New Shoots offers readers a framework for thinking about the outside world. It enables them to find New Shoots of opportunity for life after the Covid-19 pandemic, as they seek to reach their preferred futures.
Life is evolving very differently from life before the pandemic: the pandemic has overturned many assumptions, accelerated change, disrupted countries and global social, economic and industrial structures. The old rules are no longer working. This book explores how to successfully innovate, influence, and navigate the new rules as they emerge.
New Shoots builds on the authors’ work developing strategy with organisations from Mexico to Indonesia. This work has created a database of evidence from across the globe on forces for change, which Millennials are using to create their preferred futures.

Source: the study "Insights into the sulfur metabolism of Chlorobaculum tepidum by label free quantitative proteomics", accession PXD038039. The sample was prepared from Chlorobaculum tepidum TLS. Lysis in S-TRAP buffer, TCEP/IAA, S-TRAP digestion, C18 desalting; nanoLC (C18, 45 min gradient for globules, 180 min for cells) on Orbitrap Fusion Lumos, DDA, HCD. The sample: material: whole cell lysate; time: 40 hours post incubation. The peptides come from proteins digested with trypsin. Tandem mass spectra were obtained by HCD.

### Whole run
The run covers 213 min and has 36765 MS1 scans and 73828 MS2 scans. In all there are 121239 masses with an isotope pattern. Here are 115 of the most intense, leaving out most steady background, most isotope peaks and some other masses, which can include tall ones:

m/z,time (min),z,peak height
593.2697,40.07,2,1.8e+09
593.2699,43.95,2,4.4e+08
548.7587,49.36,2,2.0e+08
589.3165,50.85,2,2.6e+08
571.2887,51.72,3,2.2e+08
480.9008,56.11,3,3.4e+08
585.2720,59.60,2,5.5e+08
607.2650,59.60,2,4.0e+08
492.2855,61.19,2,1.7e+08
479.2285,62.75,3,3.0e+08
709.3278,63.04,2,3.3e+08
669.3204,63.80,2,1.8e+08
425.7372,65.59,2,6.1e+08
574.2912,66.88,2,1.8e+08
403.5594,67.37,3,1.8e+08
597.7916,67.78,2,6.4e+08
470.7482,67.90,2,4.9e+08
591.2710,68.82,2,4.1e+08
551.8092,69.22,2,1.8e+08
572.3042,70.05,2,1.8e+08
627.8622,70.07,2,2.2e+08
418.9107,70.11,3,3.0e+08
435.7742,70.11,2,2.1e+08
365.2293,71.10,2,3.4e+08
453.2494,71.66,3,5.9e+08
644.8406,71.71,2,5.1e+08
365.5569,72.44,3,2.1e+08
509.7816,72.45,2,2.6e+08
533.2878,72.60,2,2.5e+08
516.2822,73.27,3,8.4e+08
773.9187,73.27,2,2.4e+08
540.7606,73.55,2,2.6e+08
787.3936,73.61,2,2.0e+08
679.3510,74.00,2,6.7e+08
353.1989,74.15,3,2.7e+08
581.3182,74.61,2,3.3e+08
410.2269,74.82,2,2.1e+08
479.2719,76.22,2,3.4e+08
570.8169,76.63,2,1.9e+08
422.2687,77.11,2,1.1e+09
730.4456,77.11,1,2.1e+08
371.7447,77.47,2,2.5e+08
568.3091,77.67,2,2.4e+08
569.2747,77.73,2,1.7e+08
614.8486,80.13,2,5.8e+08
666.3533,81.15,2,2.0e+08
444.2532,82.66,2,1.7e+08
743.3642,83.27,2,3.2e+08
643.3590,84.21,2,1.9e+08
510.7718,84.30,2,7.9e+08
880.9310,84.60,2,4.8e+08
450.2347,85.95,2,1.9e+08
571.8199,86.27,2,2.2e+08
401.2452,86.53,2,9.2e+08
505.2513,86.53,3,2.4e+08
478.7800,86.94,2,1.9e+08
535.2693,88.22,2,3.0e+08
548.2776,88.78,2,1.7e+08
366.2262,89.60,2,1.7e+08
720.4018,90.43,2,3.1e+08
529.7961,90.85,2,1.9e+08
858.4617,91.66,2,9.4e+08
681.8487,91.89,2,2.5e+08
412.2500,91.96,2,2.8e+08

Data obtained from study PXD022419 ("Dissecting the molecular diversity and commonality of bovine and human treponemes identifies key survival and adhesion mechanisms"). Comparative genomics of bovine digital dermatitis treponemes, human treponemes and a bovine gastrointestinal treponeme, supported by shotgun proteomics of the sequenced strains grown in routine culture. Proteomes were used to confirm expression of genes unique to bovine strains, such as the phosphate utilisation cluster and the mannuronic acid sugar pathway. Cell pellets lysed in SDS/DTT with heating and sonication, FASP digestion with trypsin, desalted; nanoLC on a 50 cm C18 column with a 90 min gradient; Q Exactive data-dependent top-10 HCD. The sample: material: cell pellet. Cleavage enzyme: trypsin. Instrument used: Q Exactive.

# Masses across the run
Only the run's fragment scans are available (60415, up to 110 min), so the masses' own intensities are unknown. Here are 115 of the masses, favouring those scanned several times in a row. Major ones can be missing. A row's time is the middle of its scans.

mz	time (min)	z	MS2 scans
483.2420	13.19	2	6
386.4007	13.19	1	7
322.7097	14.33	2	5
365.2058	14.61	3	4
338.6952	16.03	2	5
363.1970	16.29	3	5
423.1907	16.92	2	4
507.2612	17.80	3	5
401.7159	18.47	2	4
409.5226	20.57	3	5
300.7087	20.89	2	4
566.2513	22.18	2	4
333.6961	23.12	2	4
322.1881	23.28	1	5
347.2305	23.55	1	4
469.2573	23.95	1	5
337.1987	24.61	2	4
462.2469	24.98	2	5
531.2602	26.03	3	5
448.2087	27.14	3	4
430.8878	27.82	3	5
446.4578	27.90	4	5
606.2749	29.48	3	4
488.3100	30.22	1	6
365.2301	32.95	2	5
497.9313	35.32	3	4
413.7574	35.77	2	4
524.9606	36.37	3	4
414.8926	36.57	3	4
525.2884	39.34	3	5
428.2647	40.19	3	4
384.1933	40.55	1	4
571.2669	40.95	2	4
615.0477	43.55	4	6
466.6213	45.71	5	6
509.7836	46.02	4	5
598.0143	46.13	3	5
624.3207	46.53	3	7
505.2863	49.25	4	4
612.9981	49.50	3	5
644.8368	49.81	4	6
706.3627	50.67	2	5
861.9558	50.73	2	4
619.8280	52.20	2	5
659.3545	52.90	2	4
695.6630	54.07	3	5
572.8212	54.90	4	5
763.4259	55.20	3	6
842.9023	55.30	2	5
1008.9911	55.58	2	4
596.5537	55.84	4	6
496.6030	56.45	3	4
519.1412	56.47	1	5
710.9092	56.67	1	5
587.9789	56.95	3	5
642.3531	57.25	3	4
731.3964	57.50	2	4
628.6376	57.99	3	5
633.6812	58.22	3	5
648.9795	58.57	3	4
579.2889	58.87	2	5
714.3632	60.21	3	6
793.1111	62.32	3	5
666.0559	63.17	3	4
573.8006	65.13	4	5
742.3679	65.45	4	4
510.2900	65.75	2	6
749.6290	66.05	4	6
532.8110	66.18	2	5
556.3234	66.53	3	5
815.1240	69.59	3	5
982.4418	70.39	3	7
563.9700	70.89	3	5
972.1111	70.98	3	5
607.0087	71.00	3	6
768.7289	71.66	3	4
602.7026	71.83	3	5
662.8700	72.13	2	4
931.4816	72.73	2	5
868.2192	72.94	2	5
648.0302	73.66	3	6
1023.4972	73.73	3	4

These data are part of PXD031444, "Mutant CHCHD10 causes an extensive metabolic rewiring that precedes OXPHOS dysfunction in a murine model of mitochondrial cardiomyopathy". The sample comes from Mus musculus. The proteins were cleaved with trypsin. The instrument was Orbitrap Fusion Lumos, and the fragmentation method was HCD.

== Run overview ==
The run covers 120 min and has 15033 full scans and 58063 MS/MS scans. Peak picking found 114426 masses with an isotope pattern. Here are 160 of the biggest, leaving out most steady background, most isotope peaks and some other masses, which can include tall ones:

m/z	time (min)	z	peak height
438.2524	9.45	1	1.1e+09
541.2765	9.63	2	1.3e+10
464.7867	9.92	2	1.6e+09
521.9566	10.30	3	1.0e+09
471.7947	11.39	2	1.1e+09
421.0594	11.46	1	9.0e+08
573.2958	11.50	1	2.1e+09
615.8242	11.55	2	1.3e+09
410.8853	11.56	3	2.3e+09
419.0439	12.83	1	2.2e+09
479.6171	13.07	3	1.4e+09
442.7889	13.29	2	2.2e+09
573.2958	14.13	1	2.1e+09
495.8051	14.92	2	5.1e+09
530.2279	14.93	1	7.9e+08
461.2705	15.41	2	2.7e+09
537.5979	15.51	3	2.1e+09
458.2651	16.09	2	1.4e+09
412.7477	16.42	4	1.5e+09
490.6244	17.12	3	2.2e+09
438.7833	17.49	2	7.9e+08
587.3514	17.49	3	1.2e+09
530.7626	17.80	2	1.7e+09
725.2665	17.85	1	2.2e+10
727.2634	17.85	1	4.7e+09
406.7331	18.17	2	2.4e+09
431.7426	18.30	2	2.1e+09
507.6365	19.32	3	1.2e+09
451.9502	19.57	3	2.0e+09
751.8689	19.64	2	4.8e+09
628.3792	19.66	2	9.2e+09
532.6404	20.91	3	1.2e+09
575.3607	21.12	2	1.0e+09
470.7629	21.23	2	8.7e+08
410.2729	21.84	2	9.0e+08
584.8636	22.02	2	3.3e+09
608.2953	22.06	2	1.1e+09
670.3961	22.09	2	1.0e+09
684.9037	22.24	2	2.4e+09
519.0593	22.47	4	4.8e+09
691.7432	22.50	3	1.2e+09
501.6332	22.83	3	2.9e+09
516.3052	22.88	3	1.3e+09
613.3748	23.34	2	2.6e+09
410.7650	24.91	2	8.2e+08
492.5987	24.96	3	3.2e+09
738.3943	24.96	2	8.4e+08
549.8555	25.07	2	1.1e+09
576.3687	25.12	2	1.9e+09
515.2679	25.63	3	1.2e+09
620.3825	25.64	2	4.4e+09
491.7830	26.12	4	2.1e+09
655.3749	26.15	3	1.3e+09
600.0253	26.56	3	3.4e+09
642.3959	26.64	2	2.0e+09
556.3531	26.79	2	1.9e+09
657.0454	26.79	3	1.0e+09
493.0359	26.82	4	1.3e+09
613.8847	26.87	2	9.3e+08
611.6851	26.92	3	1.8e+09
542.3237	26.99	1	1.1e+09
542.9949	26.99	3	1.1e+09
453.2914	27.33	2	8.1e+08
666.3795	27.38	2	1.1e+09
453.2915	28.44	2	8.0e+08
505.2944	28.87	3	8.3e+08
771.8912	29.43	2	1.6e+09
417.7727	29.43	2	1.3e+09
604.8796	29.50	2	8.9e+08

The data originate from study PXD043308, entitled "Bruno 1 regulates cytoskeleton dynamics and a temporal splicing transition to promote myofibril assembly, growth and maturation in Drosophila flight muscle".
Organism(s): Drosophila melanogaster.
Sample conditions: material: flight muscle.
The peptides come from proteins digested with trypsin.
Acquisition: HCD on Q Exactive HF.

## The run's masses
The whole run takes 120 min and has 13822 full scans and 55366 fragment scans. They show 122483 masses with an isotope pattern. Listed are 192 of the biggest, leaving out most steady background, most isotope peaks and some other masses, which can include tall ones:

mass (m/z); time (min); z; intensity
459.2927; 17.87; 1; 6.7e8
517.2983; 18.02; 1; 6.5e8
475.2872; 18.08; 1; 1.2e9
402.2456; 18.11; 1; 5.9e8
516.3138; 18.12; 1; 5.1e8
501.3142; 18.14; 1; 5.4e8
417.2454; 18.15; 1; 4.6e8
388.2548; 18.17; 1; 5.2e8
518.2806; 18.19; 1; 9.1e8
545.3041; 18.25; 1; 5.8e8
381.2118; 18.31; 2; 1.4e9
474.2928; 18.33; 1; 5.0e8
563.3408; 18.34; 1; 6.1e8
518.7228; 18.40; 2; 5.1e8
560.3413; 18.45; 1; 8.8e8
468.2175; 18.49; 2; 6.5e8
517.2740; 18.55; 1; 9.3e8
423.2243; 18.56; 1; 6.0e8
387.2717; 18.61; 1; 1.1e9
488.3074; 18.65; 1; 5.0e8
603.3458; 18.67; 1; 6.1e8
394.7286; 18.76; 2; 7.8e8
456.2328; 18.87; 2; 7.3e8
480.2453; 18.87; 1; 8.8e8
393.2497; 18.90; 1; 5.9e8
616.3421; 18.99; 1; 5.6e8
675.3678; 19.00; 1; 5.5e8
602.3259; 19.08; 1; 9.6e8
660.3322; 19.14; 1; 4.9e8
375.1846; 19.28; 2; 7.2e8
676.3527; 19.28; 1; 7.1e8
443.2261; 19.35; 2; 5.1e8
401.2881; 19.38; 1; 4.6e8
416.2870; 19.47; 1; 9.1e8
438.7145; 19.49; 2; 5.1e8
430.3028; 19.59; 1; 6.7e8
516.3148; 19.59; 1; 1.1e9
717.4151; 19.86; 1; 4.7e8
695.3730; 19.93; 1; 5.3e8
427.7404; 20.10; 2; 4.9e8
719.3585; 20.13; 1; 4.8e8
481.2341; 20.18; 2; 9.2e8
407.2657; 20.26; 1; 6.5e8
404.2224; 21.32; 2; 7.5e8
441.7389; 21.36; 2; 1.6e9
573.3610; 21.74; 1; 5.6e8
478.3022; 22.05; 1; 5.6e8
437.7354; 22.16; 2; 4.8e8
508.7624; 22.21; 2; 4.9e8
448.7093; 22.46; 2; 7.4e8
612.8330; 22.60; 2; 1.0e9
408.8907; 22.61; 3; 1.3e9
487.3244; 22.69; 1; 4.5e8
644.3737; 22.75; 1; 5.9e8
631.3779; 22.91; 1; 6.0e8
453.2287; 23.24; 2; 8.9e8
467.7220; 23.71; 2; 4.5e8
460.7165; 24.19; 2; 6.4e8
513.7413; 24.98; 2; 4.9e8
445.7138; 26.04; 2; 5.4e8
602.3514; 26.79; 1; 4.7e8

New Shoots tells stories of the evolving world from a number of perspectives, following these forces for change. Each chapter of the book describes a force for change such as Population, Energy Choices, or Biology. We start each chapter with “Learning from people with fresh ideas” follow the evolving story of the force for change, then describe the disruptors – Covid-19 and others – and explore what else might happen. “Snapshots” from around the planet highlight examples of people and organisations successfully innovating under the new rules: what has worked in one place, can provide inspiration somewhere else.
We know that there will be more disruption over the next decade. This book releases imagination, energy and innovation in our readers, allowing Millennials to over-ride what could be a fearful future with plans for constructive action.